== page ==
DIY Moon Phase Viewer for Kids


Each month, the illuminated portion of the moon allows us to see the different phases of its orbit. Build a simple moon phase viewer to familiarize children with the moon’s sidereal period and boost their interest in astronomy. Combine science with art by decorating the tube with a celestial theme.

A completed moon phase viewer.
(Kenzie Mastroe)
  • Cardboard tube with a plastic lid (an empty oatmeal or salt container works best)
  • Ruler
  • Pen
  • Box cutter
  • Cardstock
  • Scissors
  • Hole punch (optional)
  • Screw
  • Wingnut
  • Flashlight
  • Paint, glitter, stickers or other decorations (optional)

Note: For the best results, do not use an LED flashlight with multiple lightbulbs. Try to find a flashlight with a single lightbulb inside.

Supplies needed to create a moon phase viewer.
Kenzie Mastroe

Using the ruler and pen, divide the bottom of the cardboard tube into eighths. Each section will contain one moon phase.

The bottom of the tube divided into eighths.
Kenzie Mastroe

Draw one moon phase in each section. Starting with the new moon and rotating clockwise, draw the new moon, waxing crescent, first quarter, waxing gibbous, full moon, waning gibbous, third quarter and waning crescent in each section. Shade in the portion of the moon that would be lit if you were looking at it in the sky. Label each phase below the drawing.

Draw one phase in each section.
Kenzie Mastroe

Use the box cutter to cut out the shaded portion of the moon phases you drew. After you have cut out all of the moon phases, cut a small hole in the center of the cardboard tube with a hole punch or box cutter. Make sure the hole is large enough for the screw to fit through.

Note: The new moon is not visible to the naked eye. Therefore, you do not need to cut out any portion of cardboard for the new moon section.

Cut out the shaded portions of your moon phase drawings.
Kenzie Mastroe

Place the end of the cardboard tube on your cardstock and trace around the outline to create a light block for your viewer. Add a 2-inch rectangle to the edge of your circle as shown. This will create a tab for you to change the moon phases as you are viewing. Divide the circle into eighths with a pen and ruler.

Create a light block using cardstock.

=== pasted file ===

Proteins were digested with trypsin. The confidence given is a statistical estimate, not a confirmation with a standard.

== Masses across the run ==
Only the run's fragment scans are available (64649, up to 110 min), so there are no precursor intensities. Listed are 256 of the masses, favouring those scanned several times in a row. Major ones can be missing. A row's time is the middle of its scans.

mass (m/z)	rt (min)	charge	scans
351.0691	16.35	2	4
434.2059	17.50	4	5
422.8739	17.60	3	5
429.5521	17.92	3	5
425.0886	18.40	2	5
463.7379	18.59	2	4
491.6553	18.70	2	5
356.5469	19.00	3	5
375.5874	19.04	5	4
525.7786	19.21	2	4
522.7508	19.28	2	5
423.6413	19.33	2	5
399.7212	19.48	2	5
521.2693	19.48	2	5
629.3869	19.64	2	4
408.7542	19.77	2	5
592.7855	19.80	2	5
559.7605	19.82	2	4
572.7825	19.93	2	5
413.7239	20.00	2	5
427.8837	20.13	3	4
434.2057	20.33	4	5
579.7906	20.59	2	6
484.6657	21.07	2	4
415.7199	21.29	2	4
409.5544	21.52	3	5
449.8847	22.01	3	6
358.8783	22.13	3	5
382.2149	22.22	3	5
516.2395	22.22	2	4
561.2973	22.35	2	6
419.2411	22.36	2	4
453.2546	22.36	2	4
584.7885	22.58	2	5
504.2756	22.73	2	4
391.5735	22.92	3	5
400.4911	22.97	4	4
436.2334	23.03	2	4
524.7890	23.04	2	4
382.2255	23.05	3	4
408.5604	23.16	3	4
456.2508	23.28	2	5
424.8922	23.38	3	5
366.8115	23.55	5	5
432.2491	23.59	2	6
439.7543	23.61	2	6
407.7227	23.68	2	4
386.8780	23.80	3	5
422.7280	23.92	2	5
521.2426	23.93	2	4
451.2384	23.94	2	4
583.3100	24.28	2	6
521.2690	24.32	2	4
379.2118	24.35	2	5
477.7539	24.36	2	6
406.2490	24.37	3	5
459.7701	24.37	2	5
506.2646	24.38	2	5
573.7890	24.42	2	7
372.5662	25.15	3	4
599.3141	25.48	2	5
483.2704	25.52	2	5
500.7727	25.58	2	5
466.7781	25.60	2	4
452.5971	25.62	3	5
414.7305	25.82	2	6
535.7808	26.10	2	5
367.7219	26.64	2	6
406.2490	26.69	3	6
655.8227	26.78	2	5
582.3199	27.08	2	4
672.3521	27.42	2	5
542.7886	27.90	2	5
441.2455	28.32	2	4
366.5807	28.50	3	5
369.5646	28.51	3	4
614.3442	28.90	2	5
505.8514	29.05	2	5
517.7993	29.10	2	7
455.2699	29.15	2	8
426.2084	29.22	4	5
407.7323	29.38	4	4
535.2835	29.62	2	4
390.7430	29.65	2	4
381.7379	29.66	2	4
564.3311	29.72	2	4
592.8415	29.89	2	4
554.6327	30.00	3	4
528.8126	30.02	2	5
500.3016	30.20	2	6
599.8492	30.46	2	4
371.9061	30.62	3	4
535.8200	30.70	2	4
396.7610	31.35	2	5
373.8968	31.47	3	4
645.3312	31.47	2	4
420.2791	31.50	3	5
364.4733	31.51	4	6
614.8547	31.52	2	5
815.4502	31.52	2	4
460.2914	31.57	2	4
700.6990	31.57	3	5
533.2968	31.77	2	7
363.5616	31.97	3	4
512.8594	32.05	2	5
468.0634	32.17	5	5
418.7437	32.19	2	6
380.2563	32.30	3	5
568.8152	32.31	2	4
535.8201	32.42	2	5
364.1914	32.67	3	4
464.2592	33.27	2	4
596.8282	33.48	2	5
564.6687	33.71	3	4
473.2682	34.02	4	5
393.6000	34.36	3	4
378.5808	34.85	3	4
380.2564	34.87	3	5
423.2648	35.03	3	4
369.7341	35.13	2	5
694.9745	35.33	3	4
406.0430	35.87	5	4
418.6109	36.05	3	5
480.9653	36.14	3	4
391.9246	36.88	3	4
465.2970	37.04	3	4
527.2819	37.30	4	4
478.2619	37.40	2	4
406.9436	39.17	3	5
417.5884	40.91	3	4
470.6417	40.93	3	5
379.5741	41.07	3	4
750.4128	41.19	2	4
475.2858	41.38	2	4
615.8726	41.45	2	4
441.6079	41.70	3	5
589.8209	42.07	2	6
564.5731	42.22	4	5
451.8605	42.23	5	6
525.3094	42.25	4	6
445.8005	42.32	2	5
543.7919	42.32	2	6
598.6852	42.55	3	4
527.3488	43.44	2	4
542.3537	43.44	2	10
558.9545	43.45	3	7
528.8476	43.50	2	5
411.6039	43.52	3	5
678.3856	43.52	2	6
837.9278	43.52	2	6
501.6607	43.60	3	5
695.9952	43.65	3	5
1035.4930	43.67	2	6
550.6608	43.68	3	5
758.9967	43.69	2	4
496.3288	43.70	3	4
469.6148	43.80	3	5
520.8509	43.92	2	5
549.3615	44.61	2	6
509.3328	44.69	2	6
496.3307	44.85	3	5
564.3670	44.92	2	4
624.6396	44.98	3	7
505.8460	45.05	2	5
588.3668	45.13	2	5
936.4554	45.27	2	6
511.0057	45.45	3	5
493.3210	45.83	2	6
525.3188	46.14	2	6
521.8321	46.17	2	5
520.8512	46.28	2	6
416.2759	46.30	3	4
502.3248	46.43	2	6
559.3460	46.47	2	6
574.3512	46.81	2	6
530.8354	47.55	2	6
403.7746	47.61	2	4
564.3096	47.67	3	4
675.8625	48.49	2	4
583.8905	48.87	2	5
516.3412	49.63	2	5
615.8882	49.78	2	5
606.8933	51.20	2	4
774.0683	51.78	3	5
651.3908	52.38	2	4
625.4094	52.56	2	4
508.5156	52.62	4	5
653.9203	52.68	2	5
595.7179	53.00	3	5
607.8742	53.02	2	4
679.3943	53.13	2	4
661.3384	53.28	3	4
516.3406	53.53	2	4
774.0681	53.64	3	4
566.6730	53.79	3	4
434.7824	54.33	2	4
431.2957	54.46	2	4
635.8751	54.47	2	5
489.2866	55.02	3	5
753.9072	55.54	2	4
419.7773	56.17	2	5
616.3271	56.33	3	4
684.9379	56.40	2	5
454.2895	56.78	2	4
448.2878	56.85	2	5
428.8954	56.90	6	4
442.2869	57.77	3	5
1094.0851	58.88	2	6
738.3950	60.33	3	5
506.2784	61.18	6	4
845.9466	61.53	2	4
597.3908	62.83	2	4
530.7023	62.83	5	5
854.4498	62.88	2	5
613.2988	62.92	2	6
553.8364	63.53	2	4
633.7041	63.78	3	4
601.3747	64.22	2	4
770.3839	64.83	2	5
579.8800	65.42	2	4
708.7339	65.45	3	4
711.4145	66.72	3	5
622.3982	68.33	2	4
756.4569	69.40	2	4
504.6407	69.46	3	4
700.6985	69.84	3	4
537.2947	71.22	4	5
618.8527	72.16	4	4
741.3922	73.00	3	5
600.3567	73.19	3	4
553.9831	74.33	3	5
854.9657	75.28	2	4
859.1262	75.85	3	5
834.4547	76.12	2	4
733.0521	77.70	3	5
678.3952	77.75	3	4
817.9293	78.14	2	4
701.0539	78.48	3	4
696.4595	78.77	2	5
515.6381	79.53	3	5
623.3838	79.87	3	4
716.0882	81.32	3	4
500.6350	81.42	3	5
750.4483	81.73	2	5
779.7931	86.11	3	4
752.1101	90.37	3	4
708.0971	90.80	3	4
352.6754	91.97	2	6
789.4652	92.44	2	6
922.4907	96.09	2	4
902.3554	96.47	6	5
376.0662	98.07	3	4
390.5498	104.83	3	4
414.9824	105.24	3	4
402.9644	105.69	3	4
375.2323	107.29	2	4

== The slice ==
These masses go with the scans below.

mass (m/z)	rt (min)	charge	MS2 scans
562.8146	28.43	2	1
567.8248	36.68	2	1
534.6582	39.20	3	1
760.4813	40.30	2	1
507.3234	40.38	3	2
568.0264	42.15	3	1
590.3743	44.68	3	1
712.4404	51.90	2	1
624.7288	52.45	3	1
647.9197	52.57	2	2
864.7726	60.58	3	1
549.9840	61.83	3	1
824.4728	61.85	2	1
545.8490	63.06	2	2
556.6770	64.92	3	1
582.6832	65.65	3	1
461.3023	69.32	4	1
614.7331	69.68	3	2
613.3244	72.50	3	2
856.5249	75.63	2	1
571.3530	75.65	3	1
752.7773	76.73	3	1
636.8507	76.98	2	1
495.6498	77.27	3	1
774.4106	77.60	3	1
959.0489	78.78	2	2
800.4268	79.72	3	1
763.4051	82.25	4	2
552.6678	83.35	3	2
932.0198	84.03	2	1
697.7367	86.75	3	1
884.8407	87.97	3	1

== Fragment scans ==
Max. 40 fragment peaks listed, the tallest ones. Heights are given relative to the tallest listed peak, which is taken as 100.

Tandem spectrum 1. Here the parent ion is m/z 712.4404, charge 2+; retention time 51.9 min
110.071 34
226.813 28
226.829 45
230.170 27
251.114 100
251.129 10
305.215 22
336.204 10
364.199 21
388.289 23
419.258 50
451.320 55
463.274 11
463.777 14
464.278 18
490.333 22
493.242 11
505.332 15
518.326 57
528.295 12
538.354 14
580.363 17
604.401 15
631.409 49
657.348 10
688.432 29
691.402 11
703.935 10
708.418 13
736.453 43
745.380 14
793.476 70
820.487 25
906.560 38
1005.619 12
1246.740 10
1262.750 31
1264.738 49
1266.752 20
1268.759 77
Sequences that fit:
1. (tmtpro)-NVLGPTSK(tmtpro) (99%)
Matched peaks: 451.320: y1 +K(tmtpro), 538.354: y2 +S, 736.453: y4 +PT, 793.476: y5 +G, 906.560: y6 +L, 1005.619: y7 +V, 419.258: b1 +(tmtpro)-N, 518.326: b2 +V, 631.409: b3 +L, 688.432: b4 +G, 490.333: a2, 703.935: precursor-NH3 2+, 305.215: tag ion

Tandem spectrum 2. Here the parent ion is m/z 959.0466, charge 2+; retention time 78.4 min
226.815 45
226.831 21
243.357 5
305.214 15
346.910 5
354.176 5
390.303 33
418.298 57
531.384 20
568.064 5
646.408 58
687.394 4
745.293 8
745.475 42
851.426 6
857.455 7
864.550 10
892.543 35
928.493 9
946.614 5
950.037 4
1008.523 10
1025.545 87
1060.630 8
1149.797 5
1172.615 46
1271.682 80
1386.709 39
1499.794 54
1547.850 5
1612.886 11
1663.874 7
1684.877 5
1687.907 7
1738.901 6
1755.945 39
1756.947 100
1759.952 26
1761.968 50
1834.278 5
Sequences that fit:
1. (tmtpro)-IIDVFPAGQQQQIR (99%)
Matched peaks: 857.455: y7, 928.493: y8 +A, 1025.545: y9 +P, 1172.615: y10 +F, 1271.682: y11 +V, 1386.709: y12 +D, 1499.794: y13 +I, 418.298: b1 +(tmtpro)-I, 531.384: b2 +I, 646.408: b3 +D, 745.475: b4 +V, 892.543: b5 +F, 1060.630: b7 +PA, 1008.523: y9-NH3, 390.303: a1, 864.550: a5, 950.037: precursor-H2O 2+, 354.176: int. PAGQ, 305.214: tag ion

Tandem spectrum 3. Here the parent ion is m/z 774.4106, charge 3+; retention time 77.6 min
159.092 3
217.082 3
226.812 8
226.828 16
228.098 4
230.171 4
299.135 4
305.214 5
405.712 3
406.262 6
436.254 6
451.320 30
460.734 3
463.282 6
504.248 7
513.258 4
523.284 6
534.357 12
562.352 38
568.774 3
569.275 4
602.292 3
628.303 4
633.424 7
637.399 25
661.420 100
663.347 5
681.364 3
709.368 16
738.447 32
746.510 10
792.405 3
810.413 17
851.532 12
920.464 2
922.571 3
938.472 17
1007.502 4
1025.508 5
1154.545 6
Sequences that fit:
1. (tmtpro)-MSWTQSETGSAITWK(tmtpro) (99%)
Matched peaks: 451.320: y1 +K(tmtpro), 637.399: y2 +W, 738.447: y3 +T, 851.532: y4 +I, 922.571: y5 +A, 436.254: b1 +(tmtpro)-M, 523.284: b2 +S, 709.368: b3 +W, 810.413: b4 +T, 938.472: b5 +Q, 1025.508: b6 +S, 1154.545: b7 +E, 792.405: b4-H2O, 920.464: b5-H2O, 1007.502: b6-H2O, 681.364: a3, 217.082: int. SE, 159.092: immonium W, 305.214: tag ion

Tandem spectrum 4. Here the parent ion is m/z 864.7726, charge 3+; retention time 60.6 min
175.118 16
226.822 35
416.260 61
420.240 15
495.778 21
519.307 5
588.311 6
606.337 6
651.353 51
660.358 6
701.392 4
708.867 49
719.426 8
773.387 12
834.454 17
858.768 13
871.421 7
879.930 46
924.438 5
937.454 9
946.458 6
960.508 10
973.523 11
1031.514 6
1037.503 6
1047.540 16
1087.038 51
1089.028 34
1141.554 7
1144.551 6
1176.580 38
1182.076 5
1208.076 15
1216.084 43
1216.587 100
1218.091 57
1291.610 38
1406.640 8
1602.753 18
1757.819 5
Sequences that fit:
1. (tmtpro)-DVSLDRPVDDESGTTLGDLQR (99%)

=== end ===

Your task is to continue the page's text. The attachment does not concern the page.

Kenzie Mastroe

Cut out the circle and attached rectangular tab. Then cut out the section of the pie that is across from the tab, but do not cut all the way to the center of the circle. You need to leave about 1/4 inch of room at the center to punch a hole for the screw.

Cut out your light block.
Kenzie Mastroe

Punch a hole in the center of your circle and then place your light block on the end of your canister on top of the cut-out moon phases.

Punch a hole in the center of your light block.
Kenzie Mastroe

Slide the screw through the hole in the light block and then through the tube. Attach the wingnut on the opposite end of the screw, inside the cardboard tube. Don’t screw the wingnut on too tightly or you will wrinkle the paper. The tab should slide the light block easily around the end of the tube.

Attach the light block to the tube.
Kenzie Mastroe

Place your flashlight centered on the plastic top to your cardboard tube and trace the outline with a pen. Cut out the hole you drew and feed the top of your flashlight through the hole. Fasten the top with the attached flashlight back onto the open end of the cardboard tube, leaving the handle portion of the flashlight outside of the tube.

Attach the flashlight to the tube.
Kenzie Mastroe

Use paint, stickers, stencils, ribbon or markers to decorate the outside of the moon phase viewer tube.

Decorate the tube of the moon phase viewer.
Kenzie Mastroe

In a dark room, hold the moon phase viewer a few inches away from a wall or piece of paper and turn on the flashlight. An image of the moon phase will be projected onto the wall. Use the tab to rotate the light block and view one phase at a time.

Hold your moon phase viewer close to a wall and turn on the flashlight.
Kenzie Mastroe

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